The Douglas XB-31 (Douglas Model 332) was the design submitted by Douglas after the request by the United States Army Air Forces for a very heavy bomber aircraft, the same request that led to the Boeing B-29 Superfortress, Lockheed XB-30, and Consolidated B-32 Dominator.
|Primary user||United States Army Air Forces|
Around 1938, United States Army General Henry H. "Hap" Arnold, the head of the US Army Air Corps (USAAC), was growing alarmed at the possibility of war in Europe and in the Pacific. Hoping to be prepared for the long-term requirements of the Air Force, Arnold created a special committee chaired by Brigadier General W. G. Kilner; one of its members was Charles Lindbergh. The Douglas firm at the time was working on an even larger, 212 foot (64.6 meter) wingspan four-engined strategic bomber prototype airframe, the Douglas XB-19, that made her maiden flight in late June 1941.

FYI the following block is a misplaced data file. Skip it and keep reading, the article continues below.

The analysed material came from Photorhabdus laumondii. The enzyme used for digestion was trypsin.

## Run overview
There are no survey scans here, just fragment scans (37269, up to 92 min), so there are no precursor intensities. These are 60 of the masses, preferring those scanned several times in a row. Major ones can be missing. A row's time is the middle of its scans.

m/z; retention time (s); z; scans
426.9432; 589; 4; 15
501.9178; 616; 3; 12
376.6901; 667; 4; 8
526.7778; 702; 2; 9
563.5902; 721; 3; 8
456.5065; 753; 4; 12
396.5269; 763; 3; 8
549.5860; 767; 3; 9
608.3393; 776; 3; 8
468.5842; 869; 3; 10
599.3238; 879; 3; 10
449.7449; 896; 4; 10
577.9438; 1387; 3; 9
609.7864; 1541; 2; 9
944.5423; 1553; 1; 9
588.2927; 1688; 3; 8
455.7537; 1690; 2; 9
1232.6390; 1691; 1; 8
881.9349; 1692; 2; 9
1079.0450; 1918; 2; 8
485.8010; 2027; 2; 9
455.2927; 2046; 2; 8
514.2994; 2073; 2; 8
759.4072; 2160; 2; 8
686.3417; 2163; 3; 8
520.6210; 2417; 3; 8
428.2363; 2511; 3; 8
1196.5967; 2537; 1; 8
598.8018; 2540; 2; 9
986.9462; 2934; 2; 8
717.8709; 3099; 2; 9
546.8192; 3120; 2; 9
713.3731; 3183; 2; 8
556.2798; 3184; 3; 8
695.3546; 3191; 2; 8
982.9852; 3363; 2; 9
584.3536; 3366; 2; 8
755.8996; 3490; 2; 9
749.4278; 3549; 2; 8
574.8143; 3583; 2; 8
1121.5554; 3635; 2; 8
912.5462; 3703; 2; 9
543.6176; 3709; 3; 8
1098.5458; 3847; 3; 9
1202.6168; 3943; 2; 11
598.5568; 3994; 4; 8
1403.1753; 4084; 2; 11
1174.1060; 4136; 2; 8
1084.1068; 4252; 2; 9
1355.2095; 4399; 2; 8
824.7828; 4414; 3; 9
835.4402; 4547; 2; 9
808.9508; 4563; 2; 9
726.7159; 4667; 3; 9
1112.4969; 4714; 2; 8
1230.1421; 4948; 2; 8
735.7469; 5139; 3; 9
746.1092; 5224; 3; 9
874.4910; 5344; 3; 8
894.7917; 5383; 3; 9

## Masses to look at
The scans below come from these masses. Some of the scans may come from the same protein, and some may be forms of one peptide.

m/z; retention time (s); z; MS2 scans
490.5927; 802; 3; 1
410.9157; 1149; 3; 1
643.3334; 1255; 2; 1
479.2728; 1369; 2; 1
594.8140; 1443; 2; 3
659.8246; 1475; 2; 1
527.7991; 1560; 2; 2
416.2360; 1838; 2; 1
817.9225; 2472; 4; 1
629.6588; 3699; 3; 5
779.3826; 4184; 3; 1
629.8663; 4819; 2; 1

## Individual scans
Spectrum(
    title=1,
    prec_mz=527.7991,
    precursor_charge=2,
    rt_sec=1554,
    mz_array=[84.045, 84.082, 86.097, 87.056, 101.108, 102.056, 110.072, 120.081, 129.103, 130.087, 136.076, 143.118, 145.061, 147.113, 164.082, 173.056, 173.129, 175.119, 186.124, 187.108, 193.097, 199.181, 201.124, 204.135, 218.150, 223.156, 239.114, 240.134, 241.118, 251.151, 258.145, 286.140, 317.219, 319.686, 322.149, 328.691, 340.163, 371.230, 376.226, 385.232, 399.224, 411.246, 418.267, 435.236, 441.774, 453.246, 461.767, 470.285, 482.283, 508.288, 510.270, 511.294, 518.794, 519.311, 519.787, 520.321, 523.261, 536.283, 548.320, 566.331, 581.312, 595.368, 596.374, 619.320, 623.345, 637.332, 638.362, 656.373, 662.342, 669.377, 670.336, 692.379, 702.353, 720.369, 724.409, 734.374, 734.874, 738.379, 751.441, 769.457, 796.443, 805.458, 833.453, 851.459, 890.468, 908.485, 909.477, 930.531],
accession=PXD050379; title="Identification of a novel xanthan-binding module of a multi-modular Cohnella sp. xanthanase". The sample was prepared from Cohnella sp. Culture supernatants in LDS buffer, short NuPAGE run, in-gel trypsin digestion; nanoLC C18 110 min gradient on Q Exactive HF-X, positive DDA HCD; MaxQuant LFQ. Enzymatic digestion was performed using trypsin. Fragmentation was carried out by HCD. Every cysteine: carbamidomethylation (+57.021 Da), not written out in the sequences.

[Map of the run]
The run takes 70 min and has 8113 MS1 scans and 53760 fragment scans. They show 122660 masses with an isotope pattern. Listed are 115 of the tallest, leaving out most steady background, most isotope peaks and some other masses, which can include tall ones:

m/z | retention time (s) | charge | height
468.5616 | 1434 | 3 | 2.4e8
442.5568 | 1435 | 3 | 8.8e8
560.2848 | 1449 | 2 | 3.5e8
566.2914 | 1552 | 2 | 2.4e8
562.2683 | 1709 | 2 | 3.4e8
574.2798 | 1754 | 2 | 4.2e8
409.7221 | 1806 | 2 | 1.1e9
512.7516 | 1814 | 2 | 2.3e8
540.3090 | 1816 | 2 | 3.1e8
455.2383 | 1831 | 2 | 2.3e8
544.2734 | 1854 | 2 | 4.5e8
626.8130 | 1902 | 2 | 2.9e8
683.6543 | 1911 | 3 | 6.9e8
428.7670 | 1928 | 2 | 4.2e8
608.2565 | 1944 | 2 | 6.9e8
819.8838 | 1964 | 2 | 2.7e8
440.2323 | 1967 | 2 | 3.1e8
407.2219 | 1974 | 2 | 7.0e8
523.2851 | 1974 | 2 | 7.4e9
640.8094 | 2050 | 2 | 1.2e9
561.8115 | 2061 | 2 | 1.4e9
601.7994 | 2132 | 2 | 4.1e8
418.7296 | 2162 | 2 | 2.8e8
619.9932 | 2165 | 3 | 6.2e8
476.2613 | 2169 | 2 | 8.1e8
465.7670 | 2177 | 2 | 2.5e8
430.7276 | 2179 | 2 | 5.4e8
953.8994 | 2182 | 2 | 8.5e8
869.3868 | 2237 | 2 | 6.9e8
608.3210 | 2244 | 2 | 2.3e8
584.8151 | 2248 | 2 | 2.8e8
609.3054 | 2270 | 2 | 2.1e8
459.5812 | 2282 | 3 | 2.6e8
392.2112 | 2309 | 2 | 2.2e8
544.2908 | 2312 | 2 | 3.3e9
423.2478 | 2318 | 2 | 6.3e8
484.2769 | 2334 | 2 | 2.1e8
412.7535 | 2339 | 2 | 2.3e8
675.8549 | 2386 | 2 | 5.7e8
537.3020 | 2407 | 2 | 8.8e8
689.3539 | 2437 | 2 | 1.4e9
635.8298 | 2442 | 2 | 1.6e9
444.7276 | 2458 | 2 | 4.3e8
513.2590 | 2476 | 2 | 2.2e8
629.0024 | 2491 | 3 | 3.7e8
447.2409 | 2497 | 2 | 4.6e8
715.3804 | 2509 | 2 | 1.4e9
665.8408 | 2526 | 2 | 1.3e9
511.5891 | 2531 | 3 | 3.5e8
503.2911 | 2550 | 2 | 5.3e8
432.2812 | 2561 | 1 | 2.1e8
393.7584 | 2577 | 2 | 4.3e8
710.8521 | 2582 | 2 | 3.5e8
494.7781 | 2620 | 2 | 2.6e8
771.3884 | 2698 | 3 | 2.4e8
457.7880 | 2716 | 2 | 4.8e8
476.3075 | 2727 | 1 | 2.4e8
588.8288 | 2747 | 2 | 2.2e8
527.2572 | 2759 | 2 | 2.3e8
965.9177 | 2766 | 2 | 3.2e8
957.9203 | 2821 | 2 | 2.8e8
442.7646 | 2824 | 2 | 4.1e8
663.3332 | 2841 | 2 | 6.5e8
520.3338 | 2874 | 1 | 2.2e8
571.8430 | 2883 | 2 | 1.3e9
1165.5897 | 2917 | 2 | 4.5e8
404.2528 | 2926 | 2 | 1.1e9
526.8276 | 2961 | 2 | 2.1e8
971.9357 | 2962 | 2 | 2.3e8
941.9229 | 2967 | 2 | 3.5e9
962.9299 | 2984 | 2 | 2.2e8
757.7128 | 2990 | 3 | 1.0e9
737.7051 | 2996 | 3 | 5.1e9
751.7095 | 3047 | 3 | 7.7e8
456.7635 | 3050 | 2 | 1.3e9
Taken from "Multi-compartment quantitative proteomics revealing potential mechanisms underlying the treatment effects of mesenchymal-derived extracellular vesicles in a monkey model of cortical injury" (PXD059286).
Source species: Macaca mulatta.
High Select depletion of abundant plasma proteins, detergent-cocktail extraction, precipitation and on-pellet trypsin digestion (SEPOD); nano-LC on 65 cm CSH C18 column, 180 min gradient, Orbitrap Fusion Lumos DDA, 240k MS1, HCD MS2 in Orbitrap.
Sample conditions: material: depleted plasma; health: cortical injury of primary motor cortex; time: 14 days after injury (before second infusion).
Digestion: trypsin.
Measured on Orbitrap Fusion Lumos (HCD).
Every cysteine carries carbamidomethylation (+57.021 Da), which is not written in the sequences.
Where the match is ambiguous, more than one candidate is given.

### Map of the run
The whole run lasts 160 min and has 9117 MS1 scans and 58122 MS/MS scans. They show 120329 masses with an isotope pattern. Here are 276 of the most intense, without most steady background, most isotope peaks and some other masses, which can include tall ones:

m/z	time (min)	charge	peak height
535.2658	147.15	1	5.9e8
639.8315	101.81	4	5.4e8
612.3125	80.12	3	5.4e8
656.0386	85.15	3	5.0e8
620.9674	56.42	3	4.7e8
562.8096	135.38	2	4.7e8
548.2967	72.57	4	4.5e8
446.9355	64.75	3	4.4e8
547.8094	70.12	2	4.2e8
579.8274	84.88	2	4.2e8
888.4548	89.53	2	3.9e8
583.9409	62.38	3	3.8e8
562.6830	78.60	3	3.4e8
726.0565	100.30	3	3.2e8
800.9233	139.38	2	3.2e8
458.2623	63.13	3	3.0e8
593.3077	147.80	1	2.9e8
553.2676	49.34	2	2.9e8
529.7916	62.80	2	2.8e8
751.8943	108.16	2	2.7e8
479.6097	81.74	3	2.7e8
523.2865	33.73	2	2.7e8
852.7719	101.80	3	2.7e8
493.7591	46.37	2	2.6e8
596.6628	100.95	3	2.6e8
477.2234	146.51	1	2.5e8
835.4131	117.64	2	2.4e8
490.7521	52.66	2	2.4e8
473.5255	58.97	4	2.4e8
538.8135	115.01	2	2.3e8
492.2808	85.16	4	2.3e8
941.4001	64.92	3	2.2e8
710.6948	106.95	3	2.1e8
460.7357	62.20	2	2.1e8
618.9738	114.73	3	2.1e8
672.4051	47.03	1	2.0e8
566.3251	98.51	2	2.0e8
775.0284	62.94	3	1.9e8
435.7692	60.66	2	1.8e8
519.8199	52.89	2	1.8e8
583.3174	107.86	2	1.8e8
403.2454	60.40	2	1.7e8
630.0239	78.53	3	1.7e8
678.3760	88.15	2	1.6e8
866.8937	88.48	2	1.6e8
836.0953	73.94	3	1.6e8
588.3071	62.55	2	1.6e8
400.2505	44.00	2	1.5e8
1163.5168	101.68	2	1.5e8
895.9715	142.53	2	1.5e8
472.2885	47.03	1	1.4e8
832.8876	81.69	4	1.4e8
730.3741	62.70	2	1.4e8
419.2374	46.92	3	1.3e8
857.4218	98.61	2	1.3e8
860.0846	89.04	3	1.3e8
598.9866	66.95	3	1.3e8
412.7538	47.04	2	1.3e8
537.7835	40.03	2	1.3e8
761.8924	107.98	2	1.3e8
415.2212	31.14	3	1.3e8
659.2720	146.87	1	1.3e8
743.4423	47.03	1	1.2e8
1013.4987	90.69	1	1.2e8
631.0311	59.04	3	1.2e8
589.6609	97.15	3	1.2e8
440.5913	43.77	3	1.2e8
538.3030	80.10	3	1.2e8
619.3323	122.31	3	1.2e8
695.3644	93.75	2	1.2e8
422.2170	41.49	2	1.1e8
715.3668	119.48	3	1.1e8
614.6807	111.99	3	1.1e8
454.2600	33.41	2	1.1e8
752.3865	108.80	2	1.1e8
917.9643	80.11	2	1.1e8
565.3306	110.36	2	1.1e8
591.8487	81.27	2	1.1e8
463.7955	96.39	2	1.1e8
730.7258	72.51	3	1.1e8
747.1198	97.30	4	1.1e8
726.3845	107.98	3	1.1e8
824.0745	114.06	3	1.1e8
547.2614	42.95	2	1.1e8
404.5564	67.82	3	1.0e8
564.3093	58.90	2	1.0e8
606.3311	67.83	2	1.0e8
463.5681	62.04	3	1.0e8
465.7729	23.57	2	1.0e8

After a tour of Luftwaffe bases, Lindbergh became convinced that Nazi Germany was far ahead of other European nations. In a report in 1939, the committee made a number of recommendations, including development of new long-range heavy bombers. When war broke out in Europe, Arnold requested design studies from several companies on a Very Long-Range bomber capable of travelling 5,000 miles (8,000 km). Approval was granted on 2 December 1939.
Throughout 1939 and 1940 Douglas investigated designs of the Model 332 with different powerplants (Wright R-2600, Pratt and Whitney R-2800, Wright R-2160, Wright R-3350). All were designed to have roughly same operating range, with variations in the projected service ceiling.
The XB-31 design was rejected in favor of the B-29 and B-32 (along with the XB-30) because the USAAC found the B-29 superior to the Douglas and Lockheed designs.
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